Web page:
Speaking at an antitrust symposium sponsored by Georgetown Law School in Washington DC, FTC Chairman Jon Leibowitz said that the commission was “on track” to decide on whether or not to pursue an antitrust case against Google “by the end of the year.” In other words: after the election — not that a decision would necessarily have an impact one way or the other.
However, if the FTC were to bring a case before November it might be used as fodder for the critique that Washington is trying to get in the way of “job creating industries.”
Leibowitz is quoted by the NY Times saying at the event, “We have not decided as a commission what we’re going to do, where we’re going to go with respect to Google . . . We’re doing what we’re supposed to be doing – we’re weighing the evidence, we’re thinking it through, in a collective, collaborative bipartisan way.”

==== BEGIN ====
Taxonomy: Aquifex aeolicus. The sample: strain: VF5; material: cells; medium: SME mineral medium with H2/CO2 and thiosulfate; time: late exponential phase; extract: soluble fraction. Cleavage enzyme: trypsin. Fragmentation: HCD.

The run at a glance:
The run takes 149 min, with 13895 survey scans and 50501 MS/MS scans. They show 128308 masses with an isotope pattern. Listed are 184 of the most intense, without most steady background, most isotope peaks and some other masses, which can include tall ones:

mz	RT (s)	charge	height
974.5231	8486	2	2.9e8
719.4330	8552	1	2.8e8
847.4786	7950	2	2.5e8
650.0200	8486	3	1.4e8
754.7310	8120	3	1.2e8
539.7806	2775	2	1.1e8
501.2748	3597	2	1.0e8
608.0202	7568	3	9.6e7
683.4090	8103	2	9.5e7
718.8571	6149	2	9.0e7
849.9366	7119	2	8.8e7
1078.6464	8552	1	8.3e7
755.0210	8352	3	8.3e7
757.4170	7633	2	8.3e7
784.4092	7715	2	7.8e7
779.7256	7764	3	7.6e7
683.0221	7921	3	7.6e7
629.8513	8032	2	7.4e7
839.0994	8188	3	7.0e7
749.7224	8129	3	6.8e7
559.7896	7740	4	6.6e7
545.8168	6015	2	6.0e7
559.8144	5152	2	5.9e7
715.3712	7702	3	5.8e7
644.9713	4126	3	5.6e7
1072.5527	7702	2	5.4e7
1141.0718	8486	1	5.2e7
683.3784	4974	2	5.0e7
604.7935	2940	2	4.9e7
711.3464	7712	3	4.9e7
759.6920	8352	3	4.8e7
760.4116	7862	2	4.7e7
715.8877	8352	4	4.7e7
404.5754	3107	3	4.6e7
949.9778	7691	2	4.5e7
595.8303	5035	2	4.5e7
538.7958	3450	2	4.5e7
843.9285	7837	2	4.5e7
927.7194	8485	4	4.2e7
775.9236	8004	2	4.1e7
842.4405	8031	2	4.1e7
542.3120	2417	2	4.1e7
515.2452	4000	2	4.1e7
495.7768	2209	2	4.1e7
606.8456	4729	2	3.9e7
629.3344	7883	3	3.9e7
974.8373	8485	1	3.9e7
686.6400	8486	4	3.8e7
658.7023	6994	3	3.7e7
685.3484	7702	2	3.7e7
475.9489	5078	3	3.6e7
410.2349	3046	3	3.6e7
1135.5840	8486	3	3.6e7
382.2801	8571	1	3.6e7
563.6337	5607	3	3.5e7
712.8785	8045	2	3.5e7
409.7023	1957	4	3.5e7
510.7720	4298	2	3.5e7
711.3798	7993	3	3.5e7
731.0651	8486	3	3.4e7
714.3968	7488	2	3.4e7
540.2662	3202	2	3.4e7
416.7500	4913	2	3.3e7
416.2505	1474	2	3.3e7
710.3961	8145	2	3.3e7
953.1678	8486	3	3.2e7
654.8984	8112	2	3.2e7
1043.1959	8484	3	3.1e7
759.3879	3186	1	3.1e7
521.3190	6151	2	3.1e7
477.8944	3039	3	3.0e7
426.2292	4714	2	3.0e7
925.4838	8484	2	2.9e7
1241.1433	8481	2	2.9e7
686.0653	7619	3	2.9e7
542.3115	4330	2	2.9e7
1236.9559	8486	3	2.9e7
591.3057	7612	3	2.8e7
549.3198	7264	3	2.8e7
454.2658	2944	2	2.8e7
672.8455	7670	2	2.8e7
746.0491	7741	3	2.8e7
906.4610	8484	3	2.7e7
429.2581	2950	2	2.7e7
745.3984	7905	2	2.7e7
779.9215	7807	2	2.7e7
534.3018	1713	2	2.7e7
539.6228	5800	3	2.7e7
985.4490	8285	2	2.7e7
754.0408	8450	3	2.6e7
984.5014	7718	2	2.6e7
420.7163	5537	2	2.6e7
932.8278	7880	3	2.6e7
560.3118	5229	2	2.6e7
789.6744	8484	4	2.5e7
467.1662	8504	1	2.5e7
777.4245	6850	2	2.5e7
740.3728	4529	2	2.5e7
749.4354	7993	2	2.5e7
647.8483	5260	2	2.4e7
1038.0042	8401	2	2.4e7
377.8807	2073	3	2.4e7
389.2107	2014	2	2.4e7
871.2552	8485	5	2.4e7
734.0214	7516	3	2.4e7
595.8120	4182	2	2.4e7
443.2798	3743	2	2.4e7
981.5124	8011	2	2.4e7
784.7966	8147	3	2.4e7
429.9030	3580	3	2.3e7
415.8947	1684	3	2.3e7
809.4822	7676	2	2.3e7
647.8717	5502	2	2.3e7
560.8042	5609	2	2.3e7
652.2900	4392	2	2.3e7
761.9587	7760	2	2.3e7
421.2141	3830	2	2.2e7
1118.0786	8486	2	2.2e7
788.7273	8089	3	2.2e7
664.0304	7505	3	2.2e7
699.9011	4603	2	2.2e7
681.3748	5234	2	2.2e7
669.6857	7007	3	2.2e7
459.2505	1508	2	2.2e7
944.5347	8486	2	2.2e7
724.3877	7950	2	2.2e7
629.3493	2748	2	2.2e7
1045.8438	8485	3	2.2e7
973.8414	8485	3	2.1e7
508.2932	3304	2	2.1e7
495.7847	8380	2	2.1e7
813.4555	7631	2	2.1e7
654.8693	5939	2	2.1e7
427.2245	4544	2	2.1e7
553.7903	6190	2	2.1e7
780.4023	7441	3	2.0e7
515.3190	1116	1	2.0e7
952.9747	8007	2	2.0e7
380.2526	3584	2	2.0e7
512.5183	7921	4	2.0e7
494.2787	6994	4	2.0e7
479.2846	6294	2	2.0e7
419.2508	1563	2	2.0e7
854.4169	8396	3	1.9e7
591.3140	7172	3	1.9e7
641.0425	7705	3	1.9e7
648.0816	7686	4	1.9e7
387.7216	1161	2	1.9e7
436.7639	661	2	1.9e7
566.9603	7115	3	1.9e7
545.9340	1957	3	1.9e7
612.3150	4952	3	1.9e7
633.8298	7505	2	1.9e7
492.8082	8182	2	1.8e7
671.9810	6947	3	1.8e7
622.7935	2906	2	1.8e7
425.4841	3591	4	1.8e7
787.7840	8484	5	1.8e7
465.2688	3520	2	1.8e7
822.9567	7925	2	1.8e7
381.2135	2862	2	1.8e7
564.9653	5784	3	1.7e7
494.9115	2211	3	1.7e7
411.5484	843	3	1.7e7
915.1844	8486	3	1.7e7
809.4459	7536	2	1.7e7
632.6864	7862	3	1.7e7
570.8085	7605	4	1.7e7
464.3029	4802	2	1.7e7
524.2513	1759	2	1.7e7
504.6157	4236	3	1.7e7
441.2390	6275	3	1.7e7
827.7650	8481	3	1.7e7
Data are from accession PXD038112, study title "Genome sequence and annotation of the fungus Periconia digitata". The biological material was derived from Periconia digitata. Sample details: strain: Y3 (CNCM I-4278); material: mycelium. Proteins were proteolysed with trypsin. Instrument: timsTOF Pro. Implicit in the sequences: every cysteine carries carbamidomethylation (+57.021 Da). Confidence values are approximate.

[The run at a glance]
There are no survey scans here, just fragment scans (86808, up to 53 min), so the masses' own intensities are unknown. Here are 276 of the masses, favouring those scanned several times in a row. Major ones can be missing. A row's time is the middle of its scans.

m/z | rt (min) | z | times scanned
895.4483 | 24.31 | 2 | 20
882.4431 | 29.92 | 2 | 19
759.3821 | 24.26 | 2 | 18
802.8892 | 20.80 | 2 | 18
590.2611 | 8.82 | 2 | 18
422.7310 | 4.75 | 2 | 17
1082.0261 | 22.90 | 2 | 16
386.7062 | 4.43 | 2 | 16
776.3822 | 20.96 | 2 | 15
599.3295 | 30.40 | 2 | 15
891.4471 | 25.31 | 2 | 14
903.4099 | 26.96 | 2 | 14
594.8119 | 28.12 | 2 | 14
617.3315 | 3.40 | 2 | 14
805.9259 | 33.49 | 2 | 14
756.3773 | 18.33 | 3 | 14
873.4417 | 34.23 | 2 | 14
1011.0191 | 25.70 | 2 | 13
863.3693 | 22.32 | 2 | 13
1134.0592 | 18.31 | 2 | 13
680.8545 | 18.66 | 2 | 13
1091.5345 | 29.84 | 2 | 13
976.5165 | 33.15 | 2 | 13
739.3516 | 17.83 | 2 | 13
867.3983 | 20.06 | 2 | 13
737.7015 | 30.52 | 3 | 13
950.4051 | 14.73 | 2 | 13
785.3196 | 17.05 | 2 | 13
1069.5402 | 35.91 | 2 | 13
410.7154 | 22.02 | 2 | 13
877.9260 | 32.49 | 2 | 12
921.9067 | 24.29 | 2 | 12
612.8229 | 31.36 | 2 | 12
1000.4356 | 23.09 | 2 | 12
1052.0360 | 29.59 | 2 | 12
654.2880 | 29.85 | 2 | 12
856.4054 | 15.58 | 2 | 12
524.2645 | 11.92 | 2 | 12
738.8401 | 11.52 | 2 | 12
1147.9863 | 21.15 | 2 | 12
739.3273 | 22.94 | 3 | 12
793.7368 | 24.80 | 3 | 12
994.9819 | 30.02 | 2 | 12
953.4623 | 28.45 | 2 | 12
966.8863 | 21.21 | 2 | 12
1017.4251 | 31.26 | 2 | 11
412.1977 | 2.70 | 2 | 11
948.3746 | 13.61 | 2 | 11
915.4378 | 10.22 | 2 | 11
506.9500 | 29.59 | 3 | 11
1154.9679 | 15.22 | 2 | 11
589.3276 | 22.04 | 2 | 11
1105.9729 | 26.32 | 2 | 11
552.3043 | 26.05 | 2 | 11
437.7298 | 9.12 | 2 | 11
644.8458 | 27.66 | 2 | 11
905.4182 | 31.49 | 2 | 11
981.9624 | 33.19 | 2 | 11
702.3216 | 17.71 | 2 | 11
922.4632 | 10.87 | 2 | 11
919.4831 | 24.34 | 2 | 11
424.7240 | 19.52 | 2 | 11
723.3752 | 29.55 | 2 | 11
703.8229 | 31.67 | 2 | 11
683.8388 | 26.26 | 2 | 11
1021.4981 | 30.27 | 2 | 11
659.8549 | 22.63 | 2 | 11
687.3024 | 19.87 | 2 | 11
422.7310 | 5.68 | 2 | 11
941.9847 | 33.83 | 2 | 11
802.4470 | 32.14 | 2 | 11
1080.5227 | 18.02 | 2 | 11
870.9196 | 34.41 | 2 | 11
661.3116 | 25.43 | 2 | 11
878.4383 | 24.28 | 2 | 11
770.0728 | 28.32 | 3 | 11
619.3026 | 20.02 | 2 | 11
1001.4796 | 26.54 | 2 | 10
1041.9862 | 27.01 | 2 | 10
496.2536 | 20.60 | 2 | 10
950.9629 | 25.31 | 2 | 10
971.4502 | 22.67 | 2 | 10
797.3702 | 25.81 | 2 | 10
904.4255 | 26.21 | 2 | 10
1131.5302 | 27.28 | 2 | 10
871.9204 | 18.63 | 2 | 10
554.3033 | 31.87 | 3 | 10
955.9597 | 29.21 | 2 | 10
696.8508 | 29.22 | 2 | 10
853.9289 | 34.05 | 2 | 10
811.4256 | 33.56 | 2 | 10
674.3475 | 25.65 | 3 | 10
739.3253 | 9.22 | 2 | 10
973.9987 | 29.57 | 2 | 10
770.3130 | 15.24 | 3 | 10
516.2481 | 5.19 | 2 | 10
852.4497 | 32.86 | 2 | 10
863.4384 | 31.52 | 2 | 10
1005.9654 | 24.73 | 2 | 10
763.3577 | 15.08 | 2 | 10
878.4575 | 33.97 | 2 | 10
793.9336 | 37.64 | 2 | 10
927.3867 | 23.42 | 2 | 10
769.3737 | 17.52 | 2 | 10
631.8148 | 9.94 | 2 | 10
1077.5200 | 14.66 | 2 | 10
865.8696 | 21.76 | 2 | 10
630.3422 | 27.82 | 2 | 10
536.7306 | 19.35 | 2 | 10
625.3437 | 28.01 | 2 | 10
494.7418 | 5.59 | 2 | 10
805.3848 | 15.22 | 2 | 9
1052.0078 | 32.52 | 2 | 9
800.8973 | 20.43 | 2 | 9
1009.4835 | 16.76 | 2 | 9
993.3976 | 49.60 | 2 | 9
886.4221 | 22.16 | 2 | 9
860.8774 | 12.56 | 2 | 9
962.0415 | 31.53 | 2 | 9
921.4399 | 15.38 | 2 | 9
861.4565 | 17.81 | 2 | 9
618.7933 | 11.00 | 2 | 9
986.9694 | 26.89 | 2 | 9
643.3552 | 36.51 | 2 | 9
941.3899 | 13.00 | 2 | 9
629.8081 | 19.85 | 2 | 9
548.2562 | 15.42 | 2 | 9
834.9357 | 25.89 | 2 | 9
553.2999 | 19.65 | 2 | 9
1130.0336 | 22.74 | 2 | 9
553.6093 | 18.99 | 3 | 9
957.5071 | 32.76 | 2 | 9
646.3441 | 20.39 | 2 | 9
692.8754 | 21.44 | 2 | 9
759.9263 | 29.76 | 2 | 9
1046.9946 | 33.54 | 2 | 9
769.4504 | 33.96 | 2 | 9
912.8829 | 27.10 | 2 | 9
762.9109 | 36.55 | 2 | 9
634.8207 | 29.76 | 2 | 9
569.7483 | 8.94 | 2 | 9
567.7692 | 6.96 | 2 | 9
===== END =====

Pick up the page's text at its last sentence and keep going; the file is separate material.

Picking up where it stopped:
Earlier this year the FTC hired a widely respected outside antitrust lawyer in a sign that the agency was getting more serious about a potential case against Google. The attorney, Beth A. Wilkinson, who is a partner at the firm of Paul Weiss and a former Justice Department official, has never lost a case apparently (40-0).
Yet a new FTC nominee Joshua Wright, who has bi-partisan support, disfavors antitrust action against Google. According to an article appearing in Politico, in addition to being a law professor, “Wright is also listed as a senior adjunct fellow for TechFreedom, a think tank that Google has listed as among the groups at which it sponsors policy fellows.”
The momentum against formal litigation appears to be in Google’s favor. Sensing that, just yesterday, anti-Google lobbying group FairSearch announced some high-profile new members (including Nokia and Oracle) and “warned” the FTC and European Commission not to settle for tepid or symbolic remedies against Google.